Brazilian metal band Sepultura has been banned from entering Lebanon after members were accused of being devil worshippers.
According to Al Araby, Lebanon's General Security denied the artist visa applications for the band members. Skull Session, an organizer of metal events in Beirut, released a statement:
We are as outraged and angry as all of you will be.
We were told that the issue is delicate as it relates to insulting Christianity, that the band members are devil worshippers, that they held a concert in Israel, that they filmed a video clip supporting Israel, and that the decision was issued
by the head of the General Security Forces.
Skull Session denied these allegations, and criticized the recurring forms of censorship in Lebanon.
In 1993, Sepultura shot the music video for Territory in both Israel and Palestine, according to Loudwire . But, Skull Session confirmed that the band had not played a show in Israeli territory.
The Kenya Film Classification Board (KFCB) chief censor Ezekiel Mutua has officially banned the viral song dubbed Takataka by upcoming rapper Alvin aka Alvindo.
Mutua blacklisted the song claiming that it is obscene and has degrading lyrics that advocate for violence against women by equating them to trash. Mutua described the song as primitive and abusive saying that the song has crude lyrics that
objectifies women and glorifies hurting them as a normal reaction to the rejection of overtures by men. He added:
KFCB will institute criminal proceedings against the artist in 14 days if he fails to respond to our summons for a meeting where he can be accompanied by his lawyer.
Mutua added that the song was never submitted to the board for classification in the first place while urging artists and media houses to create and exhibit content that builds society.
Broadcasting, exhibition, distribution (including online) or possession of 'Takataka' is a criminal offence. This song should not be performed live or broadcast anywhere within the Republic of Kenya, said Mutua.
The song currently has 1 million views on Youtube .
YouTube is continuing take down drill music videos at the request of London police. The Metropolitan Police has continually argued that the underground rap genre is partly responsible, linked a spate of knife attacks to violent lyrics.
As of last month, the police had requested the removal of 129 videos, of which the music sharing platform deleted 102. This purge has escalated since May last year at which point the Press Association reported that police had requested 50 to 60
videos be removed over the course of two years and Youtube, in response, deleted 30. Some of the videos that were removed later resurfaced on Pornhub.
Mike West heads a London police unit that has compiled a database of around 1,900 drill videos that he told the Press Association, generate purely a violent retaliatory response.
Last month police closed a landmark case against Skengdo and AM, two of the biggest names in the UK drill scene. The duo pled guilty to breaching a gang injunction by performing their song Attempted 1.0 during a sold out concert at Koko, London.
They received a suspended nine-month jail sentence, making it the first time in British history that an artist has been sentenced to prison for performing a song.
Indonesian entertainers have rallied against a draft law that seeks to ban blasphemous and pornographic music content, with critics saying it will be used to clamp down on an already very limited freedom of expression.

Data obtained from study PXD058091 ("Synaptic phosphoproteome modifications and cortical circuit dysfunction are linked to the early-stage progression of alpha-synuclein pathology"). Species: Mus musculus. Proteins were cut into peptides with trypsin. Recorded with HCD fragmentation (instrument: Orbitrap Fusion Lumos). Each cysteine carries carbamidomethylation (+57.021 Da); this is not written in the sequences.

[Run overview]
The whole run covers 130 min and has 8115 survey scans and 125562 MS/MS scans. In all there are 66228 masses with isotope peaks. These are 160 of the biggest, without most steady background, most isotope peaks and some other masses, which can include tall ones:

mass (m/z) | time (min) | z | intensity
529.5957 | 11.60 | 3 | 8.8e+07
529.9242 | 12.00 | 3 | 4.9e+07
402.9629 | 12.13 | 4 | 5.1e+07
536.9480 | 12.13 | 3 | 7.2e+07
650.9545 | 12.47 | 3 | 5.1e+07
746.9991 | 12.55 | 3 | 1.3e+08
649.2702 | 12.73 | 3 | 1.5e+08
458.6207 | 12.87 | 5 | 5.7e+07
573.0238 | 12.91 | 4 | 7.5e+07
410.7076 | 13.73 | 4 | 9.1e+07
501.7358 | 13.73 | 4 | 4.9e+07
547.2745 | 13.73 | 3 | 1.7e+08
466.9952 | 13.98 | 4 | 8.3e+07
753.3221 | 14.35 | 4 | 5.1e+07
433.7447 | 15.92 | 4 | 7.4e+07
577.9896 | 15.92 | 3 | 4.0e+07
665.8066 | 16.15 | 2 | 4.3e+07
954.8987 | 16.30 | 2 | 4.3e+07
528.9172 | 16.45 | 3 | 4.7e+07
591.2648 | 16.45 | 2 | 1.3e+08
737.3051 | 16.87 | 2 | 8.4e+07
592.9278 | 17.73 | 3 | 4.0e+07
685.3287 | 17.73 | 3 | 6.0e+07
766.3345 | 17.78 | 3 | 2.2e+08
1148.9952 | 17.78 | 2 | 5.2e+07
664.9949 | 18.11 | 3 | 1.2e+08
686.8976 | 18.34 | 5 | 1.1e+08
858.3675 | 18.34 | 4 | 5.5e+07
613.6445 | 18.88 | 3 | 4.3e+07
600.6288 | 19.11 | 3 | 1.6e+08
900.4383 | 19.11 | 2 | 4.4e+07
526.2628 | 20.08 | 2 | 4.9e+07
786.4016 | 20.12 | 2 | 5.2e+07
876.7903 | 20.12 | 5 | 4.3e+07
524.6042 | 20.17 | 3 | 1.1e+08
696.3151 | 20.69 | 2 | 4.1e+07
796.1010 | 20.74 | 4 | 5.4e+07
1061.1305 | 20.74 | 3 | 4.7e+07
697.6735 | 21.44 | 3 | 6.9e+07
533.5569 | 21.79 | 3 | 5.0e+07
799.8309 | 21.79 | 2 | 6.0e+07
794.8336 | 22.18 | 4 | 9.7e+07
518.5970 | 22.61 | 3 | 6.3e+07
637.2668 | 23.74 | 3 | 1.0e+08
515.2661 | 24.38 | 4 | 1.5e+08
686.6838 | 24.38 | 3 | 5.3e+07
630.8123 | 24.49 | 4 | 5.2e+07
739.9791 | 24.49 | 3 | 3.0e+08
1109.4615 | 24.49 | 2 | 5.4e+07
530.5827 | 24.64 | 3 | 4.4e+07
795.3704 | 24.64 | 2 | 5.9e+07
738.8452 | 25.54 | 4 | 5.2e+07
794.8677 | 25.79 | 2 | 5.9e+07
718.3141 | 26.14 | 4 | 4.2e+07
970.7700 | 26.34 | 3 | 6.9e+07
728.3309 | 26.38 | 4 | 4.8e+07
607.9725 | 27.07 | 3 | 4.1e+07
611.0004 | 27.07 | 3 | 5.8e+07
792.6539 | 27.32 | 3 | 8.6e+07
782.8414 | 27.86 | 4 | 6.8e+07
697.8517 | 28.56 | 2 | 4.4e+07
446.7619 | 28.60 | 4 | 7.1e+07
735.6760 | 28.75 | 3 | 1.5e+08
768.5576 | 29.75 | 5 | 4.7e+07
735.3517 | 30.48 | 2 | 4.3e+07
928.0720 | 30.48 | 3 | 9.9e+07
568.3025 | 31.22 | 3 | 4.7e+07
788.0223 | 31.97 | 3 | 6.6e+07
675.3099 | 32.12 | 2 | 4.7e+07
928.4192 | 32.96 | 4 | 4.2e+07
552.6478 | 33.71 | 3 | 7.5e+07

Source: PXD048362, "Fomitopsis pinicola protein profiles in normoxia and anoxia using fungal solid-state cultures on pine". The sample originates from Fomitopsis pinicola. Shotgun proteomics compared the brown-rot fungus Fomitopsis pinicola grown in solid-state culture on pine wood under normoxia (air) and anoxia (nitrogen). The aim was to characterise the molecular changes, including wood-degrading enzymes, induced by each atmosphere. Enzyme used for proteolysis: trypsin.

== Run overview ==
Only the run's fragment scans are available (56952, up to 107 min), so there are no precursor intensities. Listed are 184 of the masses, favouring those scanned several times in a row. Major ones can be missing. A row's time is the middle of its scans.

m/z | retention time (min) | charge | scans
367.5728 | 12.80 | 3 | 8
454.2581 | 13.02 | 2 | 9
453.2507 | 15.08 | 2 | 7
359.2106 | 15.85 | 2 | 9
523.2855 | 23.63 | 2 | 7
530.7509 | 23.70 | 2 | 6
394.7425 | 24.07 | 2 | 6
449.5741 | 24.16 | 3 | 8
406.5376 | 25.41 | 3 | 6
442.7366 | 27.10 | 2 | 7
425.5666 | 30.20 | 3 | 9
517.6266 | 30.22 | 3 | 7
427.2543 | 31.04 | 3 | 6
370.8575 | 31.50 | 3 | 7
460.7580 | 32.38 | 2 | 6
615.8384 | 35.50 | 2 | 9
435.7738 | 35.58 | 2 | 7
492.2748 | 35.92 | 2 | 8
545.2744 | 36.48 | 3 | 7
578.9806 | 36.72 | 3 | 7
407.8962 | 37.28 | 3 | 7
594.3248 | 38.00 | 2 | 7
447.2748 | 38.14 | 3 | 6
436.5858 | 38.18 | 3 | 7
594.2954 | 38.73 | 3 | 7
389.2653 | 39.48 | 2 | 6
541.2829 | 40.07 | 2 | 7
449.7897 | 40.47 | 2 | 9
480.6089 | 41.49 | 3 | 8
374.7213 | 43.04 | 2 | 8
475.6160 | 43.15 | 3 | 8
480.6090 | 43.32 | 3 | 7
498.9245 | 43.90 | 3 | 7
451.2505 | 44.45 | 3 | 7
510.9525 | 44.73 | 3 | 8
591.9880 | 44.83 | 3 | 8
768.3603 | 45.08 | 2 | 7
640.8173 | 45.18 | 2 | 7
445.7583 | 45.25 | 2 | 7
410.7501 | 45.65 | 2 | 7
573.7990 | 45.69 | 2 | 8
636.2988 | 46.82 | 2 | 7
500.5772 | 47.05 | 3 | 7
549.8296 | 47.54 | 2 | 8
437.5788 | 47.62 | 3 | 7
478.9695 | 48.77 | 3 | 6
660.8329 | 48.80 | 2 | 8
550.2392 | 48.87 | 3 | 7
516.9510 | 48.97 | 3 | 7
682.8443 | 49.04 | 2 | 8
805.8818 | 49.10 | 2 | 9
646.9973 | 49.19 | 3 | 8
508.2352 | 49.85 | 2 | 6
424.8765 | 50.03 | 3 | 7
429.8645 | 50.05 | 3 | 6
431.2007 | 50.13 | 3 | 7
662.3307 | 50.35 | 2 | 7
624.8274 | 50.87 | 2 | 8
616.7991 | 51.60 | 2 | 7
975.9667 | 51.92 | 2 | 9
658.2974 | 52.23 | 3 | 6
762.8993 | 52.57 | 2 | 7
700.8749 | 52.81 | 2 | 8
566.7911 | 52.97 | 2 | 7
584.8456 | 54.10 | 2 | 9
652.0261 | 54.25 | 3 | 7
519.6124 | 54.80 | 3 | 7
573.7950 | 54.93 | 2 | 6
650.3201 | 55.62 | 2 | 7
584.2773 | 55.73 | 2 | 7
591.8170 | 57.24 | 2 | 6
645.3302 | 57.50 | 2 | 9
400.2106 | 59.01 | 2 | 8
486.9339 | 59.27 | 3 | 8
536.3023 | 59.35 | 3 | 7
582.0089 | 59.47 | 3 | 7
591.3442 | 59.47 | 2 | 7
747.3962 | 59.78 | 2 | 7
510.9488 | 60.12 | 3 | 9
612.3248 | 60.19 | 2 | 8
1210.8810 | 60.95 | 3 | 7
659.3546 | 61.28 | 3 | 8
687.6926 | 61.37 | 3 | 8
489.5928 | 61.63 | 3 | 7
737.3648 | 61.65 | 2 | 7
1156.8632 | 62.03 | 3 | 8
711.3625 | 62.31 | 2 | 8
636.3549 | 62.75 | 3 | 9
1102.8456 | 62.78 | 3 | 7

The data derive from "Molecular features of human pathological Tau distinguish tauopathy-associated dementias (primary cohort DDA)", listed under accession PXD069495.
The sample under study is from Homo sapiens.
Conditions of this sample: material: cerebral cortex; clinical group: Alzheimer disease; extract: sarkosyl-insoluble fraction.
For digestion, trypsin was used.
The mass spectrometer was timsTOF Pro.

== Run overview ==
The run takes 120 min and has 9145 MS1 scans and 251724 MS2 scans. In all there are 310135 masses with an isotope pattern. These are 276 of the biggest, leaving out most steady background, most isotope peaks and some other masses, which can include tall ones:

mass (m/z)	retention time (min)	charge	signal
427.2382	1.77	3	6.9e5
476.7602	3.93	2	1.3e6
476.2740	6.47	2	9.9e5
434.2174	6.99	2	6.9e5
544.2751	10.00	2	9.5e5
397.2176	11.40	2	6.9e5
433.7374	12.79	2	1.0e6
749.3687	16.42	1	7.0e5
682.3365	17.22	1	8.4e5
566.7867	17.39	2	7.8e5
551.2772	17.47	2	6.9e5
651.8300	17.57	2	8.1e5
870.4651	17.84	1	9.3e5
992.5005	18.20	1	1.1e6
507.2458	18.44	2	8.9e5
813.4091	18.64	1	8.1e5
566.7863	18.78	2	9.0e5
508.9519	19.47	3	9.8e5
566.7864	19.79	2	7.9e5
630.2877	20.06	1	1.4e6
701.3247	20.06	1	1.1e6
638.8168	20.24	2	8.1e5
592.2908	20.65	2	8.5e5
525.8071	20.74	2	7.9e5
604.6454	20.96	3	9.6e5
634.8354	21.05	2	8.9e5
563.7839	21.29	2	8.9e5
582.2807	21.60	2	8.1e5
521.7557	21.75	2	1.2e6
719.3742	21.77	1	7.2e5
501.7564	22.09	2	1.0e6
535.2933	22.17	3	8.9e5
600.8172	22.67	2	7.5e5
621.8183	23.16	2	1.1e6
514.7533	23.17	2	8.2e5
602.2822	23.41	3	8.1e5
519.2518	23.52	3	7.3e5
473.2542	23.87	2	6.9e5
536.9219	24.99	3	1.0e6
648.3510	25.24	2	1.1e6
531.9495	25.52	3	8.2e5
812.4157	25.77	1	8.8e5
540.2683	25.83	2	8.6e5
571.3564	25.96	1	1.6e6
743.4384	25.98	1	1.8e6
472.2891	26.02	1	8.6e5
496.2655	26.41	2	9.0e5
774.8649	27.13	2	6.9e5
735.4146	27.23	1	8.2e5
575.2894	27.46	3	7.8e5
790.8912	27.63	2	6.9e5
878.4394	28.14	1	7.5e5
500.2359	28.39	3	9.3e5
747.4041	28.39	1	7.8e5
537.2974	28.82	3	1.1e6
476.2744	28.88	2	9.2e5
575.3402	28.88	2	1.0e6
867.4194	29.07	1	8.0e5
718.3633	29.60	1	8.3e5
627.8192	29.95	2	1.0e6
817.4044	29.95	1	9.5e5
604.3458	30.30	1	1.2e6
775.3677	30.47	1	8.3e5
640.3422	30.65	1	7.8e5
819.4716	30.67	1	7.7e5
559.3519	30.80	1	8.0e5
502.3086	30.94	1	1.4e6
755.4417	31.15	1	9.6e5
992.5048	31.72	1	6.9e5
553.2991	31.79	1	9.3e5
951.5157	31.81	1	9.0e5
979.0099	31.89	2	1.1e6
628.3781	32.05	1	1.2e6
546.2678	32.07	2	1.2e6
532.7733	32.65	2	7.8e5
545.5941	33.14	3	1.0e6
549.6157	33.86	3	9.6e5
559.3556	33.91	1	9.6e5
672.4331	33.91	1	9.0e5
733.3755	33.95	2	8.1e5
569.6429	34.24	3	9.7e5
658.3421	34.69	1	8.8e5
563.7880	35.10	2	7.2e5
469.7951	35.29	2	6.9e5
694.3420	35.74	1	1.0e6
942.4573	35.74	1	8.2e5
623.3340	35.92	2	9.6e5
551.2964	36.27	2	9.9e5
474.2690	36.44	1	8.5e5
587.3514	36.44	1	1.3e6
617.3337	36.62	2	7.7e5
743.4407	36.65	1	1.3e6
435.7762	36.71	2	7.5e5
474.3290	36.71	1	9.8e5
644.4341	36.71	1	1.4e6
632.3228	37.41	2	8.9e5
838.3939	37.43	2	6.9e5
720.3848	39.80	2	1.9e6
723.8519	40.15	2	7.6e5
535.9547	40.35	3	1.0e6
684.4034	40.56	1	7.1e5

More than 100 protestors - many carrying placards or playing guitars and drums - took to the streets of Bogor, near Jakarta, on Sunday to demonstrate against the proposed law.
Under the proposed law, musicians would be prevented from bringing negative influences from foreign cultures and/or degrading human dignity into Indonesia. As well as cracking down on blasphemous and pornographic content, it imposes onerous
new requirements on musicians, such as carrying out competency tests to gain certification.
As well as cracking down on blasphemous and pornographic content, it imposes onerous new requirements on musicians, such as carrying out competency tests to gain certification.
An online petition calling for the vaguely worded bill to be scrapped has been signed by more than 250,000 people.
Two men who breached an injunction banning them from making drill music have been given suspended jail sentences of nine months each.
The ruling comes as Scotland Yard continues its controversial crackdown on the rap genre, a strategy which has attracted significant criticism from drill fans.
The Metropolitan Police have repeatedly blamed the music genre for rising knife crime in London and has launched a wide ranging crackdown on drill music videos. Detective Inspector Luke Williams of Lambeth and Southwark Gangs Unit said:
I am pleased with the sentences passed in these cases which reflect that the police and courts are unwilling to accept behaviour leading to serious violence.
Uganda's government has been rattled by the popularity of pop star Bobi Wine who has become an opposition politician after amassing a large following amongst the country's disillusioned youths.
The government has now proposed a new censorship law vetting new songs, film and stage show scripts. In addition artists will have to seek state permission to perform abroad.
Musicians and other artists will also have to register with the government and obtain a practicing license which can be revoked for a range of violations.
Peace Mutuuzo, junior minister for gender, labor and social development, told Reuters in an interview the new regulations to govern the music and entertainment industry were already drafted and expected to be passed by cabinet by March.